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Story of Noah's Ark is proof that climate change does not exist - Danny Healy-Rae


Danny Healy-Rae in his native Kilgarvan village. Photo: Don MacMonagle

Danny Healy-Rae in his native Kilgarvan village. Photo: Don MacMonagle

Danny Healy-Rae in his native Kilgarvan village. Photo: Don MacMonagle

Independent TD Danny Healy-Rae has said the biblical story of Noah's Ark supports his controversial claim that climate change does not exist.

Mr Healy-Rae also said he voted against the Marriage Equality Referendum because he believes it is "not natural" for a gay couple to raise a child.

And the Kerry TD said he is not in favour of changing the Constitution to allow abortion in cases of fatal foetal abnormalities or rape as "there are ways of dealing with" those issues under our current legal system.

Mr Healy-Rae has been adamant in his view that only God can control the weather and came under fire when he denied climate change existed during a Dáil debate.

And now, in an interview with 'Hot Press' magazine, the Kerry TD has insisted the Old Testament story of God telling Noah to build an ark so he could be spared from apocalyptic floods backs up his claim.

"I'm basing my views on facts. The facts are there and history proves it. We had the Ice Age. We had Noah's Ark. We had all those stories. We've proof of the Famine in 1740, which was caused by two years of incessant rain," Mr Healy-Rae said.

"There were some centuries when the country was very hot... and then there were different centuries with so much rain and cold. So, those are facts," he added.

He also suggested that scientists who are proposing climate change theories are "getting a lot of finance" and that is why they are "more vehement about it".

On the same-sex marriage referendum, he said he voted 'No' as "going back, it was always a man and a woman produced a baby and brought them up. And that's the way I felt it should continue".

He also described himself as a practising Catholic but "not a holy Joe" in the interview, due to be published tomorrow.

Mr Healy-Rae, who made history when he and his brother Michael were elected to the Dáil after the last general election, also insisted he would shoot an intruder entering his home in Kilgarvan. "I'd aim for their legs first. I'd immobilise them first, or something like that, if there was no other way of dealing with them. I'd have no problem with that. It's ridiculous where the law actually favours the criminal in some of these incidents," he said.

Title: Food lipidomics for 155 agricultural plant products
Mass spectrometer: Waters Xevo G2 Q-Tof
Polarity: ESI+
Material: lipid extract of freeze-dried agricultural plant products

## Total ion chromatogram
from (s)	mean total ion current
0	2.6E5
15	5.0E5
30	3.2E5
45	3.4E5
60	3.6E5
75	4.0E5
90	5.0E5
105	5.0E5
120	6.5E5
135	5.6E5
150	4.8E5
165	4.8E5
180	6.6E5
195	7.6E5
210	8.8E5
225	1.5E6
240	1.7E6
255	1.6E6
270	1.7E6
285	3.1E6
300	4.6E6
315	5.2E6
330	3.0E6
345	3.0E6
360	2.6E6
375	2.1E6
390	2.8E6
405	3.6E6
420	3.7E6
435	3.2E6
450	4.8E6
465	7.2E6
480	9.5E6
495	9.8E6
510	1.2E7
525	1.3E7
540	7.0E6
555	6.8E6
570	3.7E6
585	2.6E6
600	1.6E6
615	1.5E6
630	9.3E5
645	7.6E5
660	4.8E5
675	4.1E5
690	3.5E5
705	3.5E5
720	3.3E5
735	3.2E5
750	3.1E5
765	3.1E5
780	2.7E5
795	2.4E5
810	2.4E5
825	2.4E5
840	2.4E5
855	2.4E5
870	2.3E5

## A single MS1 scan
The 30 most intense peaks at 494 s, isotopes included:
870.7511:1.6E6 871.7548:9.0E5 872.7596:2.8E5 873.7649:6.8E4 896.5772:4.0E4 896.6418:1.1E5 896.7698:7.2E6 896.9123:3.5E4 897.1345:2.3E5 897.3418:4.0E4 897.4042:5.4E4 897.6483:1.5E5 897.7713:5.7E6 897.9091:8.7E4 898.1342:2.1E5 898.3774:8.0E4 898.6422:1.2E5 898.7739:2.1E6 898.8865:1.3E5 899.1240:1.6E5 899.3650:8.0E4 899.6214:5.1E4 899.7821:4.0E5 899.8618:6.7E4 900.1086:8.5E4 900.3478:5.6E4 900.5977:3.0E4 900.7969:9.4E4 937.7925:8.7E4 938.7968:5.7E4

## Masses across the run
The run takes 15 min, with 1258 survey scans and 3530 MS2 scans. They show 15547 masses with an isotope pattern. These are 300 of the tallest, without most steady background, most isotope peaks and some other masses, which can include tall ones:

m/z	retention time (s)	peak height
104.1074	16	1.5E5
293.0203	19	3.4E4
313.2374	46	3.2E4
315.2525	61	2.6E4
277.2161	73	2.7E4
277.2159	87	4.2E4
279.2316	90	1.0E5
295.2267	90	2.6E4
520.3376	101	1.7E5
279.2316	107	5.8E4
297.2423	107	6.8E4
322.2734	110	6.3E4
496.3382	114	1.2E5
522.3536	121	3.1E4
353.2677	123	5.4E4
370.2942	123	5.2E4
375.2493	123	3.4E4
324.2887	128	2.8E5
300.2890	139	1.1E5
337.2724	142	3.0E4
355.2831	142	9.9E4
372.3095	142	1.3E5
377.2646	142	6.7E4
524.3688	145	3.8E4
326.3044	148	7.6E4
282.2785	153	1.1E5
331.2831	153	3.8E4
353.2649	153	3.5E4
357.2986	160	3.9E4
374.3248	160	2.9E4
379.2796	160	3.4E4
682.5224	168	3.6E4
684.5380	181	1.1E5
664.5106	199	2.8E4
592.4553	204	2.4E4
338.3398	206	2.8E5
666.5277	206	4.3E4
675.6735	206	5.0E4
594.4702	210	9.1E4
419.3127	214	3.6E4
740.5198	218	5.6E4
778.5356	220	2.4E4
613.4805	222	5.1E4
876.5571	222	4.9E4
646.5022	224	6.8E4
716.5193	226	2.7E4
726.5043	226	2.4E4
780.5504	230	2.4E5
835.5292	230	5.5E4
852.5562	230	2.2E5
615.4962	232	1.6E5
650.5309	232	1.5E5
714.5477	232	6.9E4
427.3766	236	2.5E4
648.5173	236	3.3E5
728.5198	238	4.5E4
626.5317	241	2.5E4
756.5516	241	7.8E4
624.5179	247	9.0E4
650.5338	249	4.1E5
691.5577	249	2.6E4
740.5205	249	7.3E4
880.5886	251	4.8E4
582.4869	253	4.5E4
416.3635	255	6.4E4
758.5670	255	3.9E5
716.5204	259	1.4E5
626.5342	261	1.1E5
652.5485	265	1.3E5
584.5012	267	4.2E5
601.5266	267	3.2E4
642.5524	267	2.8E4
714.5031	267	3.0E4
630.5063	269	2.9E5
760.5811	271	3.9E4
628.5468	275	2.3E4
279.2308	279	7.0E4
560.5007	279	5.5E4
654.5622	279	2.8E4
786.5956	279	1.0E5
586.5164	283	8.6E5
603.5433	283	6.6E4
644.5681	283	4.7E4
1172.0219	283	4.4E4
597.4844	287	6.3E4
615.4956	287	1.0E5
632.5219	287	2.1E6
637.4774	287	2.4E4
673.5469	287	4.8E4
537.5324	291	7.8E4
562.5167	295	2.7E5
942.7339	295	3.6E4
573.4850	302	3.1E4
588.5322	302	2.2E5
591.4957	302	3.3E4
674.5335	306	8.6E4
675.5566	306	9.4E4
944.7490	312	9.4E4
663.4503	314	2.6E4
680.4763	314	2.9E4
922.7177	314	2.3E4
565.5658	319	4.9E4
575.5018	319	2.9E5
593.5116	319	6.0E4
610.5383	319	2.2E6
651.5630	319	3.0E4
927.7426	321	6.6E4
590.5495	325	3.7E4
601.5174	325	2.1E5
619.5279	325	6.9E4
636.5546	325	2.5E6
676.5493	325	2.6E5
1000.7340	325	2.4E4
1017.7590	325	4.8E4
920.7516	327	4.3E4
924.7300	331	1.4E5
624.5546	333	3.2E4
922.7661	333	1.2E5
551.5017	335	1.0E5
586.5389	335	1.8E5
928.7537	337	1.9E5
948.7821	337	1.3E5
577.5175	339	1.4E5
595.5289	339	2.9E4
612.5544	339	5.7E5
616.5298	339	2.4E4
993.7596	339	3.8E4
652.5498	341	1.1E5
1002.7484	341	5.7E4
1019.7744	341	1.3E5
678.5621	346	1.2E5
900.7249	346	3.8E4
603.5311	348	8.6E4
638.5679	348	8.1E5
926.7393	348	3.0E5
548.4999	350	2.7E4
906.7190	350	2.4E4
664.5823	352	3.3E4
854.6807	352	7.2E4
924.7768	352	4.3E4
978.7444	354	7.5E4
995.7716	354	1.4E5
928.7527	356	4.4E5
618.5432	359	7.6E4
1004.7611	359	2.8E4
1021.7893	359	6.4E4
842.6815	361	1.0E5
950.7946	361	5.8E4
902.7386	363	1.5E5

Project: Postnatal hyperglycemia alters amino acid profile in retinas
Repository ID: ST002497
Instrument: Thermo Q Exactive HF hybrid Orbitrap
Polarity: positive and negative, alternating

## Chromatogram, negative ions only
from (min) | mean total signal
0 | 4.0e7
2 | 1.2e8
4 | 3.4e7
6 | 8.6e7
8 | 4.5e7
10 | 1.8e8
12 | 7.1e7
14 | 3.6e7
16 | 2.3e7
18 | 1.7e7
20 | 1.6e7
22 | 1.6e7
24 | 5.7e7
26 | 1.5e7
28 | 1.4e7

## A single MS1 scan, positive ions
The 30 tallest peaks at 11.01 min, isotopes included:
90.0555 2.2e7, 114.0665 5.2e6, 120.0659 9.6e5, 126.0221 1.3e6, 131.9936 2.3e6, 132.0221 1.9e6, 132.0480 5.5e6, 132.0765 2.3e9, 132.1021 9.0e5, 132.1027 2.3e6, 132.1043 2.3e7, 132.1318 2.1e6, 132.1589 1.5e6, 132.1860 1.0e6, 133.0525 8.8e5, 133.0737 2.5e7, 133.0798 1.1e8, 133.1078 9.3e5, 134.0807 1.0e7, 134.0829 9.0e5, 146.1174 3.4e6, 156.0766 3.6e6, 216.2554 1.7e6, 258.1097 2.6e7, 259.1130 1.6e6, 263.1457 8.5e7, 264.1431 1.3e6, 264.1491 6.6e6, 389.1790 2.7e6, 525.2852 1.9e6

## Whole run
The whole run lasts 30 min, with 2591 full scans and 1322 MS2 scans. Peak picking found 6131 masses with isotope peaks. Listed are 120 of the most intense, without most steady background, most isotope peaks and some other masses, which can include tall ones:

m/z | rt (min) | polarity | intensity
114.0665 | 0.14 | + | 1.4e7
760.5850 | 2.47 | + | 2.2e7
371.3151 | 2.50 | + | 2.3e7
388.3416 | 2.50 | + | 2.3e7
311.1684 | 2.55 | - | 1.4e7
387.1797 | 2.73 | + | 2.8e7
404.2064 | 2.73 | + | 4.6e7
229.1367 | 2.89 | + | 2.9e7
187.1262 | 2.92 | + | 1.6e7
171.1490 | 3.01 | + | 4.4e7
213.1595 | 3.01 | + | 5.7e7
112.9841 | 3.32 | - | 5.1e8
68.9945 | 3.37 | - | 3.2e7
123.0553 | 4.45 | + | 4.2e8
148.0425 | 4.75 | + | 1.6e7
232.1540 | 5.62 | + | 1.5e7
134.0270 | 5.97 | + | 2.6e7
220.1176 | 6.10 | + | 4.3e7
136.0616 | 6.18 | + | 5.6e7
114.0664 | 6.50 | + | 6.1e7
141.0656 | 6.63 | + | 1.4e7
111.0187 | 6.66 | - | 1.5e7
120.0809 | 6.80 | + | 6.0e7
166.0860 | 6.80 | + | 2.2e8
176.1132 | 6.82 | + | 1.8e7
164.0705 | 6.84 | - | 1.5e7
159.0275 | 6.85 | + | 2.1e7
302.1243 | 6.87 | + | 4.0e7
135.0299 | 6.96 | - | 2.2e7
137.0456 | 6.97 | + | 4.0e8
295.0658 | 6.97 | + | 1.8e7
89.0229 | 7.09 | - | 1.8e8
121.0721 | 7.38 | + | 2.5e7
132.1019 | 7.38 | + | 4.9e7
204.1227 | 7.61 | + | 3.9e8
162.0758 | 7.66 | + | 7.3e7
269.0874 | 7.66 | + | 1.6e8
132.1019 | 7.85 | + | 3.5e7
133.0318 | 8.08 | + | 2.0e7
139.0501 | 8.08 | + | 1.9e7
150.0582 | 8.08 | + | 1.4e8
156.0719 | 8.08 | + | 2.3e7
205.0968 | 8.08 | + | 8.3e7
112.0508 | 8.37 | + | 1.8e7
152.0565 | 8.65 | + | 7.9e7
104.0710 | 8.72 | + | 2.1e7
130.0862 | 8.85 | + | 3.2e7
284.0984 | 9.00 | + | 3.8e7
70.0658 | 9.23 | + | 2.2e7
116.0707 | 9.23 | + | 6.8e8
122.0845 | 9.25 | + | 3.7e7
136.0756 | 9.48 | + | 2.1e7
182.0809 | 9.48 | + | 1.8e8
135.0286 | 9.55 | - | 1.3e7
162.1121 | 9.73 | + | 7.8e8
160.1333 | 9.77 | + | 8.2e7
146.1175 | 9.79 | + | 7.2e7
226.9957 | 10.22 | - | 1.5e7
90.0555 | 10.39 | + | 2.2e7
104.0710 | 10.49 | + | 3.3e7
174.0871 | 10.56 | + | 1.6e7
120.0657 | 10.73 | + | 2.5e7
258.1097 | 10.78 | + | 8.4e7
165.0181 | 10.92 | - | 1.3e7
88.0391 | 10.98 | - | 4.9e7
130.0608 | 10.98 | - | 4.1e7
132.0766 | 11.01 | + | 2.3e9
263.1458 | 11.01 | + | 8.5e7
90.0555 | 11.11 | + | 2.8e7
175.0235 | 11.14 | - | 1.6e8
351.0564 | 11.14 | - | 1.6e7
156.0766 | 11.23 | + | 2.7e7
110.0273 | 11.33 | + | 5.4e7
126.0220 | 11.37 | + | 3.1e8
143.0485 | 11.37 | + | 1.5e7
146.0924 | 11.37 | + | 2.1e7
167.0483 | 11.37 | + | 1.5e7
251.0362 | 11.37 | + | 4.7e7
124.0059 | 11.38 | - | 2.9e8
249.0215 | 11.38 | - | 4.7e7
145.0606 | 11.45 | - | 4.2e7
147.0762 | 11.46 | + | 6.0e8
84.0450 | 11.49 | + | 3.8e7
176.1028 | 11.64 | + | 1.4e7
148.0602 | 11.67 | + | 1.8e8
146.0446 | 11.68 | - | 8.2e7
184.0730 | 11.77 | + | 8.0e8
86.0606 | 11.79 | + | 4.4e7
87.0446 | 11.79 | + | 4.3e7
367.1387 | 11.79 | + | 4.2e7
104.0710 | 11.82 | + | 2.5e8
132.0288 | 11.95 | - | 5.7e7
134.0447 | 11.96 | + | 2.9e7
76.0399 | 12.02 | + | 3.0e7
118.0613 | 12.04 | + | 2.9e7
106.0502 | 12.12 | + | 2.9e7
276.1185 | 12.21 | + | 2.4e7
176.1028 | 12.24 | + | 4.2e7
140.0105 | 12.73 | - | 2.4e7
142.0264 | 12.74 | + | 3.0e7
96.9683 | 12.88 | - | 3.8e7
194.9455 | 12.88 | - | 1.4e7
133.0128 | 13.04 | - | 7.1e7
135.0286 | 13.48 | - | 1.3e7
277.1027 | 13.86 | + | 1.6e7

He also believes gardaí should carry guns to give them an "equal chance" against armed criminals.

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Mr Healy-Rae repeated his call for gardaí to be given the power to issue drink driving licences to certain people in rural communities.

He believes some people should be allowed drink "two or three" pints and still drive home. The idea, which would see gardaí grant permits allowing people drink more than the legal limit, was proposed by the politician three years ago and was aimed at tackling the issue of loneliness among older people living in rural Ireland.

Mr Healy-Rae, who is also a publican, said three of his regular customers fell into depression and took their own lives after drink driving laws prevented them from visiting his pub. However, he does not agree with Minister John Halligan's view that prostitution should be legalised.

"I get a lot of requests at clinics and my phone never stops ringing... but I've never been asked by any of those people to see if we could get a woman for them in that way," he said.

He added that he finds it hurtful when some sections of the media make fun of his views, but he does not let it get to him.

"The one thing those people miss when they are criticising us, they are also criticising and making little of [those] who voted for us," he said.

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